2. Prosecutorial misconduct

Appellant contends that the trial court committed prejudicial misconduct during closing argument by communicating to the jury that appellant had the burden of proving his alibi, and that this error violated his federal constitutional rights. We see no misconduct.

A prosecutor's conduct violates the Fourteenth Amendment to the federal Constitution when it infects the trial with such unfairness as to make the conviction a denial of due process. (Donnelly v. DeChristoforo (1974) 416 U.S. 637, 643.) Conduct by a prosecutor that does not render a criminal trial fundamentally unfair is prosecutorial misconduct under state law only if it involves the use of deceptive or reprehensible methods to attempt to persuade the trial court or the jury. (People v. Smithey (1999) 20 Cal.4th 936, 960.) "[W]hen the claim focuses upon comments made by the prosecutor before the jury, the question is whether there is a reasonable likelihood that the jury construed or applied any of the complained-of remarks in an objectionable fashion." (People v. Ayala (2000) 23 Cal.4th 225, 283-284.)

"A suggestion may not be made to the jury that an alibi must be proved by a preponderance of the evidence, or that alibi evidence must satisfy the jury of the defendant's innocence...." (People v. Costello (1943) 21 Cal.2d 760, 765-766 [discussing a jury instruction].)

Appellant points to the following argument by the prosecutor: "Beyond a reasonable doubt. [¶] Now, the defense put up innocence and guilt. And you'll see a jury instruction that tests reasonable explanations. If there are two reasonable explanations, and you all concur that they both could have happened, then you must find the explanation in favor of the defendant, and you must acquit. [¶] But I want to point this out to you: By acquitting this defendant of these charges and accepting his explanation that at 11:04, he was in his motel room on a laptop logging into MySpace playing poker that you acquit him of these charges, then you are necessarily accepting the defendant's version of events. [] You are finding that that is, in fact, what he was doing."(Italics added.) Following appellant's objection, the prosecutor continued: "You have two versions of the events. You have the defendant's, which I've already gone over for you. It's not credible."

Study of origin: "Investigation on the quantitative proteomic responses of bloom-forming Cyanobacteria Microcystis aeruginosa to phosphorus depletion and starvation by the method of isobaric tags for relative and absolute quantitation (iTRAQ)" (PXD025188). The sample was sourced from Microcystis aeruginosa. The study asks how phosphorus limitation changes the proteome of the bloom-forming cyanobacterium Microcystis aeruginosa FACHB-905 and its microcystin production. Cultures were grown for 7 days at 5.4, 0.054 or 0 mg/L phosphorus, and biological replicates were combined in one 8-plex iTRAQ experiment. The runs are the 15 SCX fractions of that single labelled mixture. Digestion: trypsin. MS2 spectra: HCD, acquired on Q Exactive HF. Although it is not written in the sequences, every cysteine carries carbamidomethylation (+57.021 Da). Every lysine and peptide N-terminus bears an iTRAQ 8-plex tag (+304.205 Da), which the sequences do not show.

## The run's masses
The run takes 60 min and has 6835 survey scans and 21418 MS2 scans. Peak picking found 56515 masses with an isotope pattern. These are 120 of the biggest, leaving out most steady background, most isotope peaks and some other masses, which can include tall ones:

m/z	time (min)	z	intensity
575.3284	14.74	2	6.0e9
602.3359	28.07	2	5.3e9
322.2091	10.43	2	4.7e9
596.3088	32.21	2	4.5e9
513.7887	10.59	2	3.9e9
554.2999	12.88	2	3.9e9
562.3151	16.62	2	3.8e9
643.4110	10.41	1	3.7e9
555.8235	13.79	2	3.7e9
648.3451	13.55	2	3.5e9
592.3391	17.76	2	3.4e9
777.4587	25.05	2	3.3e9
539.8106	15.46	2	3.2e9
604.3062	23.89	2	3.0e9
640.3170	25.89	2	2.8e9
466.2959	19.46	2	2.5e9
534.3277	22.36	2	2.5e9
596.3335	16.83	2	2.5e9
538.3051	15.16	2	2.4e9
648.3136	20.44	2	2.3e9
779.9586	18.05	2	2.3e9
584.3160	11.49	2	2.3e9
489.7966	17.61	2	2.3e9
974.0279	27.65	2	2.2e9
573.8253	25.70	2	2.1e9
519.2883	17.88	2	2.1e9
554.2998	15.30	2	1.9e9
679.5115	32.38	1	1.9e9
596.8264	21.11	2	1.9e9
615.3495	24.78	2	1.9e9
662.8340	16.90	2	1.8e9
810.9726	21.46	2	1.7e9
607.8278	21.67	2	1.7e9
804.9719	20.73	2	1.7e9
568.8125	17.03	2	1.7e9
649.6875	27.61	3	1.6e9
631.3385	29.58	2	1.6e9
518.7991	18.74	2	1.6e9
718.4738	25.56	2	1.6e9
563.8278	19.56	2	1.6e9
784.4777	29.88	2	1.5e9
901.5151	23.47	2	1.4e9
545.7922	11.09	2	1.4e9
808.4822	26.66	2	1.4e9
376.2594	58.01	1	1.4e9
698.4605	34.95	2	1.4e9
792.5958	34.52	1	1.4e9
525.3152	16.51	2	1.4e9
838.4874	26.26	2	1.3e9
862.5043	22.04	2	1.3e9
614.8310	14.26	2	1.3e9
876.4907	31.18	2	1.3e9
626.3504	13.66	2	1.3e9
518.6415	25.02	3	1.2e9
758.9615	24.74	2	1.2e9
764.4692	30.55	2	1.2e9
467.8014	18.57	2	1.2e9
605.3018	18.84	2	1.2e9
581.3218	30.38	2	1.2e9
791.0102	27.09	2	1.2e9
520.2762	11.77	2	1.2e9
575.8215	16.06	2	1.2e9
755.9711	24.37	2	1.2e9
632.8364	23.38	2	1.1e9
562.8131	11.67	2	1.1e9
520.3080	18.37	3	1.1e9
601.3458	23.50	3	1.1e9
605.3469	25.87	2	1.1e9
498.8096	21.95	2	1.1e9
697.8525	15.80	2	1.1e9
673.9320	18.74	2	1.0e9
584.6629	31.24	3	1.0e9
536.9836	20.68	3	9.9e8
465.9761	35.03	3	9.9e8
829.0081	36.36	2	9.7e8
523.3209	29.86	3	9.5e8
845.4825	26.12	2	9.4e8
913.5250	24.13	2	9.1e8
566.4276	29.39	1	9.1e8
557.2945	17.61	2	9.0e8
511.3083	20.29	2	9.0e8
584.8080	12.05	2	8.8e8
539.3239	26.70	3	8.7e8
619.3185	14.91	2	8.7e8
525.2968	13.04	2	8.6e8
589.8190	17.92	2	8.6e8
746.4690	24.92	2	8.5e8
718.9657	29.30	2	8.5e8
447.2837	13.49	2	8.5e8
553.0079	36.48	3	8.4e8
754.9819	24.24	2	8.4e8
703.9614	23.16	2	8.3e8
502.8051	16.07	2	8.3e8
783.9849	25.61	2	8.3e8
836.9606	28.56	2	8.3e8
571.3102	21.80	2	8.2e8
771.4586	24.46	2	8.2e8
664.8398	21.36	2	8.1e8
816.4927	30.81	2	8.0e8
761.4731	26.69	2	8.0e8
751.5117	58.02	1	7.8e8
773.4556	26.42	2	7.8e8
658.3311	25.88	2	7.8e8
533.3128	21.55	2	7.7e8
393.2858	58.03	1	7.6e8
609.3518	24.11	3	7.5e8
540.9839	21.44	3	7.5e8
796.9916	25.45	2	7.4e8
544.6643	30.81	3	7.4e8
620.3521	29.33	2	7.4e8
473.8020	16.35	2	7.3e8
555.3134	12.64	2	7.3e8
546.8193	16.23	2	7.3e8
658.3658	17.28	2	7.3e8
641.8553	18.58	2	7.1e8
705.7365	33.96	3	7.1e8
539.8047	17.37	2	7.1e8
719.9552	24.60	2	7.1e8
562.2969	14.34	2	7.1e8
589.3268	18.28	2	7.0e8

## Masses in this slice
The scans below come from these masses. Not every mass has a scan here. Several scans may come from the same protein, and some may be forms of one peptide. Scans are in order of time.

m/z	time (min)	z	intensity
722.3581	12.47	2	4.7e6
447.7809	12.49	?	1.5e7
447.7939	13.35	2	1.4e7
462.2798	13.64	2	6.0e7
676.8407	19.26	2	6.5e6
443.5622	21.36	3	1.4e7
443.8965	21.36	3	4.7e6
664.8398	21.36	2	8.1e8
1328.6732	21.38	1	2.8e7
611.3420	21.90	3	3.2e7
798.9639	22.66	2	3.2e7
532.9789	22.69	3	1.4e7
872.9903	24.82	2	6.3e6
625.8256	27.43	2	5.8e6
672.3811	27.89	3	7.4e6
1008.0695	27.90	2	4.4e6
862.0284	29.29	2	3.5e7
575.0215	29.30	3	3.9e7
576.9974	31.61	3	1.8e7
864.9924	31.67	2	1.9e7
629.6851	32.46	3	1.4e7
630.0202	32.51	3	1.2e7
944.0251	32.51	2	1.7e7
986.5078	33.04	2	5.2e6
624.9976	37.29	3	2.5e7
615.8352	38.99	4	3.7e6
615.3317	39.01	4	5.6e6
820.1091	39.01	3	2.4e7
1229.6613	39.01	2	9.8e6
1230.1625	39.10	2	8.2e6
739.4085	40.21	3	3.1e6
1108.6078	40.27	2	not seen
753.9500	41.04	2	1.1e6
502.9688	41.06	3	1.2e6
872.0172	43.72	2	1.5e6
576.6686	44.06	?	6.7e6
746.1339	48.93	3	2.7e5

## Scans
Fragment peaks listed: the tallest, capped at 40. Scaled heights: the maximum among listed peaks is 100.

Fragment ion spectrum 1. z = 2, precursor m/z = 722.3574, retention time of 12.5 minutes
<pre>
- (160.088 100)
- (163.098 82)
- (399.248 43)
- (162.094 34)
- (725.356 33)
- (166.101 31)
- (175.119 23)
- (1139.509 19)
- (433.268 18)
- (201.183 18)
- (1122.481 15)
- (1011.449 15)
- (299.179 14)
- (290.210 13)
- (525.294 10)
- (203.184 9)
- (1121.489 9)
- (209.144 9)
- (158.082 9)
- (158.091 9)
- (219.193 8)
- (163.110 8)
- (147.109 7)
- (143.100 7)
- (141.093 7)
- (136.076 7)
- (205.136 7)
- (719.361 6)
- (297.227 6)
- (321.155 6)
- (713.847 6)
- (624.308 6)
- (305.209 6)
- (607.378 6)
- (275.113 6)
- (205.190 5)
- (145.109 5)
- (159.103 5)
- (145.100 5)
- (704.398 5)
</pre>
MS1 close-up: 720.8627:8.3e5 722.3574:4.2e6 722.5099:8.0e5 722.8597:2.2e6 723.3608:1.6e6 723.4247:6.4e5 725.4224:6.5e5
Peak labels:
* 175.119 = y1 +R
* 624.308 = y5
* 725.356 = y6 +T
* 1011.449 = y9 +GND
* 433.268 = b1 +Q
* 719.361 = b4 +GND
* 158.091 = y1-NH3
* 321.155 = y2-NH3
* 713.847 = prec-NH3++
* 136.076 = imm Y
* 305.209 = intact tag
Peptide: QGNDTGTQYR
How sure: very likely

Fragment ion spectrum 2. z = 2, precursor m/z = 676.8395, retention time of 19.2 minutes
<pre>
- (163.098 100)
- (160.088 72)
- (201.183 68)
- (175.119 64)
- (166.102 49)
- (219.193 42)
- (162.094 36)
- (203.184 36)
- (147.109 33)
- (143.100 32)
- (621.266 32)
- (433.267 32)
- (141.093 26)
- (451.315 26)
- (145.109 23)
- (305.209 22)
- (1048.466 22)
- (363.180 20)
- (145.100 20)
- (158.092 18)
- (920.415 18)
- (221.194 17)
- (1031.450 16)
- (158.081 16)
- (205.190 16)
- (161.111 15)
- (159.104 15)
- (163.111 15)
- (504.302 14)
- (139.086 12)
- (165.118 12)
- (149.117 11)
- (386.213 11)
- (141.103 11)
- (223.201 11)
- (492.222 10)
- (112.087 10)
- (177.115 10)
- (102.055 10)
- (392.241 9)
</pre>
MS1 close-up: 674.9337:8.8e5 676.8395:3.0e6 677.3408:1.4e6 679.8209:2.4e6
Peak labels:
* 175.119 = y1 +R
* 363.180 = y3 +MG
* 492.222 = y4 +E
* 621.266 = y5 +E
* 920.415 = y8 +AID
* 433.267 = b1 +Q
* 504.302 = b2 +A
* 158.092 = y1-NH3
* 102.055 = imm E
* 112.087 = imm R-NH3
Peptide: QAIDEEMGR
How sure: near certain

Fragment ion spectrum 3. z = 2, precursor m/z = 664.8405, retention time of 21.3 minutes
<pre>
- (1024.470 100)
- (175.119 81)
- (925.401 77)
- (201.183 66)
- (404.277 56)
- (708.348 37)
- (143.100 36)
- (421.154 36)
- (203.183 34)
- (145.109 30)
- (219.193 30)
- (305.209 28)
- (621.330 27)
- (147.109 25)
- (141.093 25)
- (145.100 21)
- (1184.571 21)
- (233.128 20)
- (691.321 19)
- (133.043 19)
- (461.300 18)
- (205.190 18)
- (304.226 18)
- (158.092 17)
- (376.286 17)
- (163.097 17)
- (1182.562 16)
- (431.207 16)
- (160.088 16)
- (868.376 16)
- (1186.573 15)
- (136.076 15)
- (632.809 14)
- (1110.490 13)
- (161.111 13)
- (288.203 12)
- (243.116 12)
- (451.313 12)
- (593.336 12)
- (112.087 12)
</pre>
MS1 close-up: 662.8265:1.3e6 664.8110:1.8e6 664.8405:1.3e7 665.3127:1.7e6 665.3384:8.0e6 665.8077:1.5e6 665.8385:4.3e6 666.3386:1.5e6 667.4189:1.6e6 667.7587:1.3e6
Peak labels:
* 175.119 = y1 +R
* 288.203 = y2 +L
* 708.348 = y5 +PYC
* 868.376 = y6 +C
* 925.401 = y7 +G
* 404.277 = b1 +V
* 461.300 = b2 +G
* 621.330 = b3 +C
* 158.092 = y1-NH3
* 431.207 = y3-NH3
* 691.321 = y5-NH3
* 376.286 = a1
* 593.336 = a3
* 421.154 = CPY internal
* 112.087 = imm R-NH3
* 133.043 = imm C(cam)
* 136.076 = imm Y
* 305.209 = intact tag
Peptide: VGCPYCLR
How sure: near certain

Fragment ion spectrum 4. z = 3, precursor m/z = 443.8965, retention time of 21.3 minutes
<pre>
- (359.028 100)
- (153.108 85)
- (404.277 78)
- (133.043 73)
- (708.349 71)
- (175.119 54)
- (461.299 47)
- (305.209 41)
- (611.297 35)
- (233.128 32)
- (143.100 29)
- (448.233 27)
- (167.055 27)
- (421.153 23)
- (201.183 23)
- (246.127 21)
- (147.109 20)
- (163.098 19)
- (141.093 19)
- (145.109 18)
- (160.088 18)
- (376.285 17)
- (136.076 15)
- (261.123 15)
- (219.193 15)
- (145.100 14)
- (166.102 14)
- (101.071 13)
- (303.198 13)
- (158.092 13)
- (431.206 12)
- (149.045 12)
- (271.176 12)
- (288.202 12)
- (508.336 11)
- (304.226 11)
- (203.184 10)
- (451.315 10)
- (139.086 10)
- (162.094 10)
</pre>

Appellant contends that the above-emphasized language told the jury that in order to acquit appellant, they had to accept his version of events, and that this shifted the burden of proof to appellant. We do not agree. The prosecutor's remarks, considered in context, do not tell the jury that it could acquit appellant if they believe his alibi and do not shift the burden of proof to appellant.